• A study of the somatic cell count (SCC) of Irish milk from herd management and environmental perspectives

      O'Brien, Bernadette; Berry, Donagh; Kelly, Philip; Meaney, William J; O'Callaghan, Edmond J (Teagasc, 2009-12-01)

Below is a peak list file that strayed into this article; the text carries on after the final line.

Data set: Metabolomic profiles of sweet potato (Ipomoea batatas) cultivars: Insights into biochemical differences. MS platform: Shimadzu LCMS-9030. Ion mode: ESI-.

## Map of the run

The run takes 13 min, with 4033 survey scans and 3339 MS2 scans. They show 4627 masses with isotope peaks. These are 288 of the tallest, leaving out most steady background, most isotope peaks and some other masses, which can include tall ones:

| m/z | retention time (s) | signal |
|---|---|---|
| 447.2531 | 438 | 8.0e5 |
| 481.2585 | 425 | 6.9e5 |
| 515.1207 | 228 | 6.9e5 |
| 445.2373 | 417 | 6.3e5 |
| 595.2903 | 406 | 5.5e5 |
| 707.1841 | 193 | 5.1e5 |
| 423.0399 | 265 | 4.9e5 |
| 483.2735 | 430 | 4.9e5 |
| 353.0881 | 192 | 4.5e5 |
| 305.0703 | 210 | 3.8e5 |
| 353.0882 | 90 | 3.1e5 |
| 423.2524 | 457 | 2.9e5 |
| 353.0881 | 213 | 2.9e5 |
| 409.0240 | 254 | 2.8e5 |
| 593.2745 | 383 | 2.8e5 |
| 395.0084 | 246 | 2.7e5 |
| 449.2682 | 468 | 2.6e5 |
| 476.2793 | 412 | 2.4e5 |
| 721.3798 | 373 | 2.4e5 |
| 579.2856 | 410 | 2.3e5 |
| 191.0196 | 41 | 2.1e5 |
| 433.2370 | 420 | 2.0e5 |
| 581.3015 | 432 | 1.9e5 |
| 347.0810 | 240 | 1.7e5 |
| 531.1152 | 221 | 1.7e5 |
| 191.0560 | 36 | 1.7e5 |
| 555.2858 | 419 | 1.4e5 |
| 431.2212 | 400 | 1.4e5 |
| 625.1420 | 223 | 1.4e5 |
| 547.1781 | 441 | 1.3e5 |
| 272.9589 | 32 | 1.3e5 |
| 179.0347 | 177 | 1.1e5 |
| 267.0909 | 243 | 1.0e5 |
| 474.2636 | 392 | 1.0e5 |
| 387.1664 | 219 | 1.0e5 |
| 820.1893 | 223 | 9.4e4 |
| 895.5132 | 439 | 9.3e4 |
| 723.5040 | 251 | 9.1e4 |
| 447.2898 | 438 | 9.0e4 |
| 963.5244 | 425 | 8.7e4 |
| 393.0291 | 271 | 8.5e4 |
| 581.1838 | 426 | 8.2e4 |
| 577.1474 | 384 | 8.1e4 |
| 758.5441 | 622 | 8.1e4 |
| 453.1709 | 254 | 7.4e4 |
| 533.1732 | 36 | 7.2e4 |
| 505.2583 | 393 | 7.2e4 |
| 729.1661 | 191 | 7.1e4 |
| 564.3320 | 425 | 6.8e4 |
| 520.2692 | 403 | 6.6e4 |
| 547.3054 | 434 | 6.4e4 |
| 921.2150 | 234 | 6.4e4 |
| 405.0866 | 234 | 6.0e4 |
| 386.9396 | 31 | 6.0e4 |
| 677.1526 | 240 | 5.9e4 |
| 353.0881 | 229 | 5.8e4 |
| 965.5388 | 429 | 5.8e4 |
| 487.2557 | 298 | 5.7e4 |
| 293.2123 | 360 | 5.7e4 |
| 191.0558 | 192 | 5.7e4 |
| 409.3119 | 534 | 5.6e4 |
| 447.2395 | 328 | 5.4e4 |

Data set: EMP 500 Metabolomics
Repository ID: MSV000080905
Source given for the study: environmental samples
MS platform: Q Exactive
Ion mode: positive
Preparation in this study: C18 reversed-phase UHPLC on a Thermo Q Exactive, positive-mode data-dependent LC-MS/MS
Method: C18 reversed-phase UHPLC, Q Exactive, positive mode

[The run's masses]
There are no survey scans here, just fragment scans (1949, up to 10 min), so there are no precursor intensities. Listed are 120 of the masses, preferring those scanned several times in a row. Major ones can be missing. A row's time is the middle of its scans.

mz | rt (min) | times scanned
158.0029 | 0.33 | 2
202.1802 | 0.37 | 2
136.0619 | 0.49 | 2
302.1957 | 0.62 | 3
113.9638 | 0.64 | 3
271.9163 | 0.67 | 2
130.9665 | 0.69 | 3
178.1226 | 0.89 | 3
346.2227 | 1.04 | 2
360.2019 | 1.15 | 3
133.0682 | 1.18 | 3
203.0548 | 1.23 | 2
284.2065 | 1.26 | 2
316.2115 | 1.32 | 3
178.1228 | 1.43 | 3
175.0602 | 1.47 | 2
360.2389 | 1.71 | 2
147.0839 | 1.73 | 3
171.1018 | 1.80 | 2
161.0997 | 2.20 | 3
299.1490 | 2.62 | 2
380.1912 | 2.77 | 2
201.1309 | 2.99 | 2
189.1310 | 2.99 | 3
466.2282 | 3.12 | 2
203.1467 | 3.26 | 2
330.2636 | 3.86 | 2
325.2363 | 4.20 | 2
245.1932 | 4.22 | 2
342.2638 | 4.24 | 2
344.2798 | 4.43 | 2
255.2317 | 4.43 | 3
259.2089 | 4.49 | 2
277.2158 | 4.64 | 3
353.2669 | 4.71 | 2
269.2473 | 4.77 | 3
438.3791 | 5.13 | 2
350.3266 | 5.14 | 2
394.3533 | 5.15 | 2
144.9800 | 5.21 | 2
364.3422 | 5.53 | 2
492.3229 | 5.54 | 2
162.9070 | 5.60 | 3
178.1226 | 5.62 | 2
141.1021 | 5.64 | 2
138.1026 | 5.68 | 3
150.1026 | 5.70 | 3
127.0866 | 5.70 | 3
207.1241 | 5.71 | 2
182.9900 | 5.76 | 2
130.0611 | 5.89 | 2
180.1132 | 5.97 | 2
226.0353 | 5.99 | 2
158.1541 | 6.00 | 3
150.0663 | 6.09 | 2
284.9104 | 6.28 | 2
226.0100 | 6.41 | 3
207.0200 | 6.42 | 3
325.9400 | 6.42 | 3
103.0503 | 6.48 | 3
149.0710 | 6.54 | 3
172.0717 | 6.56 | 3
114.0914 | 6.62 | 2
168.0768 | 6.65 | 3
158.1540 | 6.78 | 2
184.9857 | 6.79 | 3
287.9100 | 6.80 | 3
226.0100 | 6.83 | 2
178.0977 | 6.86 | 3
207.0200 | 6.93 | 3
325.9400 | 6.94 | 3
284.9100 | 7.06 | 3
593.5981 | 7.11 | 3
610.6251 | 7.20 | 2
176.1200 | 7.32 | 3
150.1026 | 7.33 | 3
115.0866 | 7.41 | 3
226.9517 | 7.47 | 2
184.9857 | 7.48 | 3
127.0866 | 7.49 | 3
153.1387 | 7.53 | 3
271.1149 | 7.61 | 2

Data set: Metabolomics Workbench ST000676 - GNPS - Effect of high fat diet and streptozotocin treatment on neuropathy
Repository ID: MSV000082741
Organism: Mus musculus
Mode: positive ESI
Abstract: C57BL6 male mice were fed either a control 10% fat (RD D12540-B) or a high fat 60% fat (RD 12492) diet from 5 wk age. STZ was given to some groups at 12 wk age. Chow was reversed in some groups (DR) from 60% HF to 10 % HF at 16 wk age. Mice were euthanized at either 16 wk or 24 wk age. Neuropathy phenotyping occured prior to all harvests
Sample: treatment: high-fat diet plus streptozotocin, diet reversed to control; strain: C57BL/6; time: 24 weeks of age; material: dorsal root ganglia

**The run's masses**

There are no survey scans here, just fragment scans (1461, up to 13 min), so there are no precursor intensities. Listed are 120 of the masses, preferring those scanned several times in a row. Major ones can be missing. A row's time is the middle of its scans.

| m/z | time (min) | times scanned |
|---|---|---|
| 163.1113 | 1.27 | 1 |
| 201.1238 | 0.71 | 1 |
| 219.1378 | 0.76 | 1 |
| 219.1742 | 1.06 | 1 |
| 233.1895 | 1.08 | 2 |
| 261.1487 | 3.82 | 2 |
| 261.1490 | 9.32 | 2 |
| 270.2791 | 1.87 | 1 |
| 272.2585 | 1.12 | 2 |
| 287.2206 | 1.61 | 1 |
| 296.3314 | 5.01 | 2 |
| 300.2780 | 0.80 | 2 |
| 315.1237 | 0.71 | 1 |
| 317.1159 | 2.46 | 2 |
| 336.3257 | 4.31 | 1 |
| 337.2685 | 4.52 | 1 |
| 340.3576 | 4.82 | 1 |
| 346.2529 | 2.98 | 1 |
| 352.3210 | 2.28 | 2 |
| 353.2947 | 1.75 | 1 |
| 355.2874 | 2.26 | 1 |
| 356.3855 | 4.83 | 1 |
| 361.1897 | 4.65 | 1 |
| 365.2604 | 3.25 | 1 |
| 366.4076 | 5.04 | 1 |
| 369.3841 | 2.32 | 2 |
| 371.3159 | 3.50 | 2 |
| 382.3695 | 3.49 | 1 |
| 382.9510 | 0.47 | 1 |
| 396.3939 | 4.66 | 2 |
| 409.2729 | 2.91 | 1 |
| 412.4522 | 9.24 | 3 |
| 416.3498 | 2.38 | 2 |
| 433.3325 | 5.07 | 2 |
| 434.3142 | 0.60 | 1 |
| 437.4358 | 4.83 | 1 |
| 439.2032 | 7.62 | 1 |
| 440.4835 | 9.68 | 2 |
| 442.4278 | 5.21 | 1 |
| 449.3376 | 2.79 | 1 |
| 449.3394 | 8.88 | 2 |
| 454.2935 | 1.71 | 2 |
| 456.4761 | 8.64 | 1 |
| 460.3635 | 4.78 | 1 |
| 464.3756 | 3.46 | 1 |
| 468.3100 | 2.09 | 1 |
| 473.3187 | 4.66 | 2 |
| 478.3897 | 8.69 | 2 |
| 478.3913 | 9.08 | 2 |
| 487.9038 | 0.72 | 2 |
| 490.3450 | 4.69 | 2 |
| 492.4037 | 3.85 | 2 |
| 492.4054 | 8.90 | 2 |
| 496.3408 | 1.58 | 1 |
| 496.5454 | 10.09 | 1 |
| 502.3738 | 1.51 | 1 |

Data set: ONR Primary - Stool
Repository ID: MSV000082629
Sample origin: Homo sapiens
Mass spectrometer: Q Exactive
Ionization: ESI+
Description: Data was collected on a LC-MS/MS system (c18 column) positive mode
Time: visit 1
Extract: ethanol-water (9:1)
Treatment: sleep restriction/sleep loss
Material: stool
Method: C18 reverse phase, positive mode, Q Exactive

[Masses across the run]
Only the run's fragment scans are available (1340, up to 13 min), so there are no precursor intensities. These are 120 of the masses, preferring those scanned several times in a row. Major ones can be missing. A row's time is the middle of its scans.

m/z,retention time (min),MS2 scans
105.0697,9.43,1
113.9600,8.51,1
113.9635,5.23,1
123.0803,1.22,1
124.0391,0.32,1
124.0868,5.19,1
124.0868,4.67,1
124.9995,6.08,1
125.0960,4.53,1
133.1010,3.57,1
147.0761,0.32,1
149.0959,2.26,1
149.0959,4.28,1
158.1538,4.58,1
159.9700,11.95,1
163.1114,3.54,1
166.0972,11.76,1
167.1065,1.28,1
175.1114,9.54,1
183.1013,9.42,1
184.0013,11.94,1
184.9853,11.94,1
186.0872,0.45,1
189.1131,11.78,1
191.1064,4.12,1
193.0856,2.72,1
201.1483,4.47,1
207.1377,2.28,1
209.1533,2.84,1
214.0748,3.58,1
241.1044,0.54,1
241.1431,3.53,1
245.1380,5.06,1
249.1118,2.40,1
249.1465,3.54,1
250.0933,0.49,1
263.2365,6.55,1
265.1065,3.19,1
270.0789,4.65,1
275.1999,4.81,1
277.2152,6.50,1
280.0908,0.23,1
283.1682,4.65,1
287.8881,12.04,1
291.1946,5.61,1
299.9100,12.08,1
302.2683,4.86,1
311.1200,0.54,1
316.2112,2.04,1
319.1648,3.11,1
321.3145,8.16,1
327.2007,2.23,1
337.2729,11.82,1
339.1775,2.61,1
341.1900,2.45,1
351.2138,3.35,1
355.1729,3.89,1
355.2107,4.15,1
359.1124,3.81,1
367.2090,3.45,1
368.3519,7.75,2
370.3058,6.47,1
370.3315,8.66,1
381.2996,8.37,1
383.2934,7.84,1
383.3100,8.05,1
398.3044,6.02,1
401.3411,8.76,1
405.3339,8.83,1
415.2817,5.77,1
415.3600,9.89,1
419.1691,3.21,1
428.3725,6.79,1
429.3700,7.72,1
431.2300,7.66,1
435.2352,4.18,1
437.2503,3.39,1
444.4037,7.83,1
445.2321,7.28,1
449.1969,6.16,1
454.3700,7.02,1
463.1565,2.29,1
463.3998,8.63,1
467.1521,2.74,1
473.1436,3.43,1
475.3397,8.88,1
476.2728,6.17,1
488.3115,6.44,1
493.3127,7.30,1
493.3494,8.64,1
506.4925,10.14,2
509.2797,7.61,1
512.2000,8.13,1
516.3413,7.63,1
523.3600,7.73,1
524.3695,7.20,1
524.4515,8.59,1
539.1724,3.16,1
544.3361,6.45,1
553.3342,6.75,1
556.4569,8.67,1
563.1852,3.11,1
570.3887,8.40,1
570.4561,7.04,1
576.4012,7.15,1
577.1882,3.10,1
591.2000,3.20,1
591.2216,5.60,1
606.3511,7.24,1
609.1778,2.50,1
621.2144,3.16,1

The objective of this study was to investigate the herd management practices associated with somatic cell count (SCC) and total bacteria count (TBC), to geographically analyse SCC on a national basis, to investigate cow factors associated with SCC and to estimate the milk loss associated with high SCC across parities. From the 400 farms surveyed during farm visits throughout spring and winter, a profile of herd management was developed and the associations between management practices and milk SCC and TBC were established. Management practices associated with low SCC included the use of dry cow therapy, participation in a milk recording scheme, the use of teat disinfection post-milking, a higher frequency of cleaning and increased farm hygiene. Management practices associated with low TBC included the use of heated water in the milking parlour, participation in a milk recording scheme, tail clipping of cows at a frequency greater than once per year and increased farm hygiene. The spatial analysis showed that the south of the country had the greatest density of milk-recording herds. Approximately 60% of all herds in the study were from four counties (Cork, Kerry, Limerick and Tipperary). Average bulk tank SCC increased from 110,264 cells/mL in 2003 to 118,782 cells/mL in 2005, followed by a decrease to 108,454 cells/mL in 2007. Spatial clustering of high SCC scores was not observed (i.e., SCC on one farm was not related to SCC on other farms), which is consistent with mastitis being a herd problem as opposed to an area-based problem. SCC increased with parity from 97,000 cells/mL in parity 1 to 199,000 cell/mL in parity 6. SCC decreased between the period 5 to 35 days in milk (DIM) and 36 to 65 DIM, and increased thereafter. Cows calving in the months of January and September were associated with lower average 305 day SCC. The rate of increase in SCC from mid to late lactation was greatest in older parity animals. There was a test day milk loss of 1.43, 2.08, 2.59, 2.56 and 2.62 litres (parities 1 to 5, respectively) associated with an increase of SCC category from <51,000 to >400,000 cells/mL. When SCC was adjusted (test day SCC/dilution estimate, and test day SCC + (-ß)(test day milk yield)) to account for milk yield, similar trends in milk loss were observed. Alternatively, adjusting SCC (SCC*test day milk yield/mean test day milk yield) to account for milk yield showed an increase in test day milk with increasing SCC category. The results from this study highlight that adherence to best milking/farming practice will help reduce SCC and TBC on farms. The results contribute to the knowledge relating to SCC through increasing the accuracy of milk loss due to SCC and management practices associated with SCC. The results in the study can also be used in the development of strategies to reduce SCC on farms.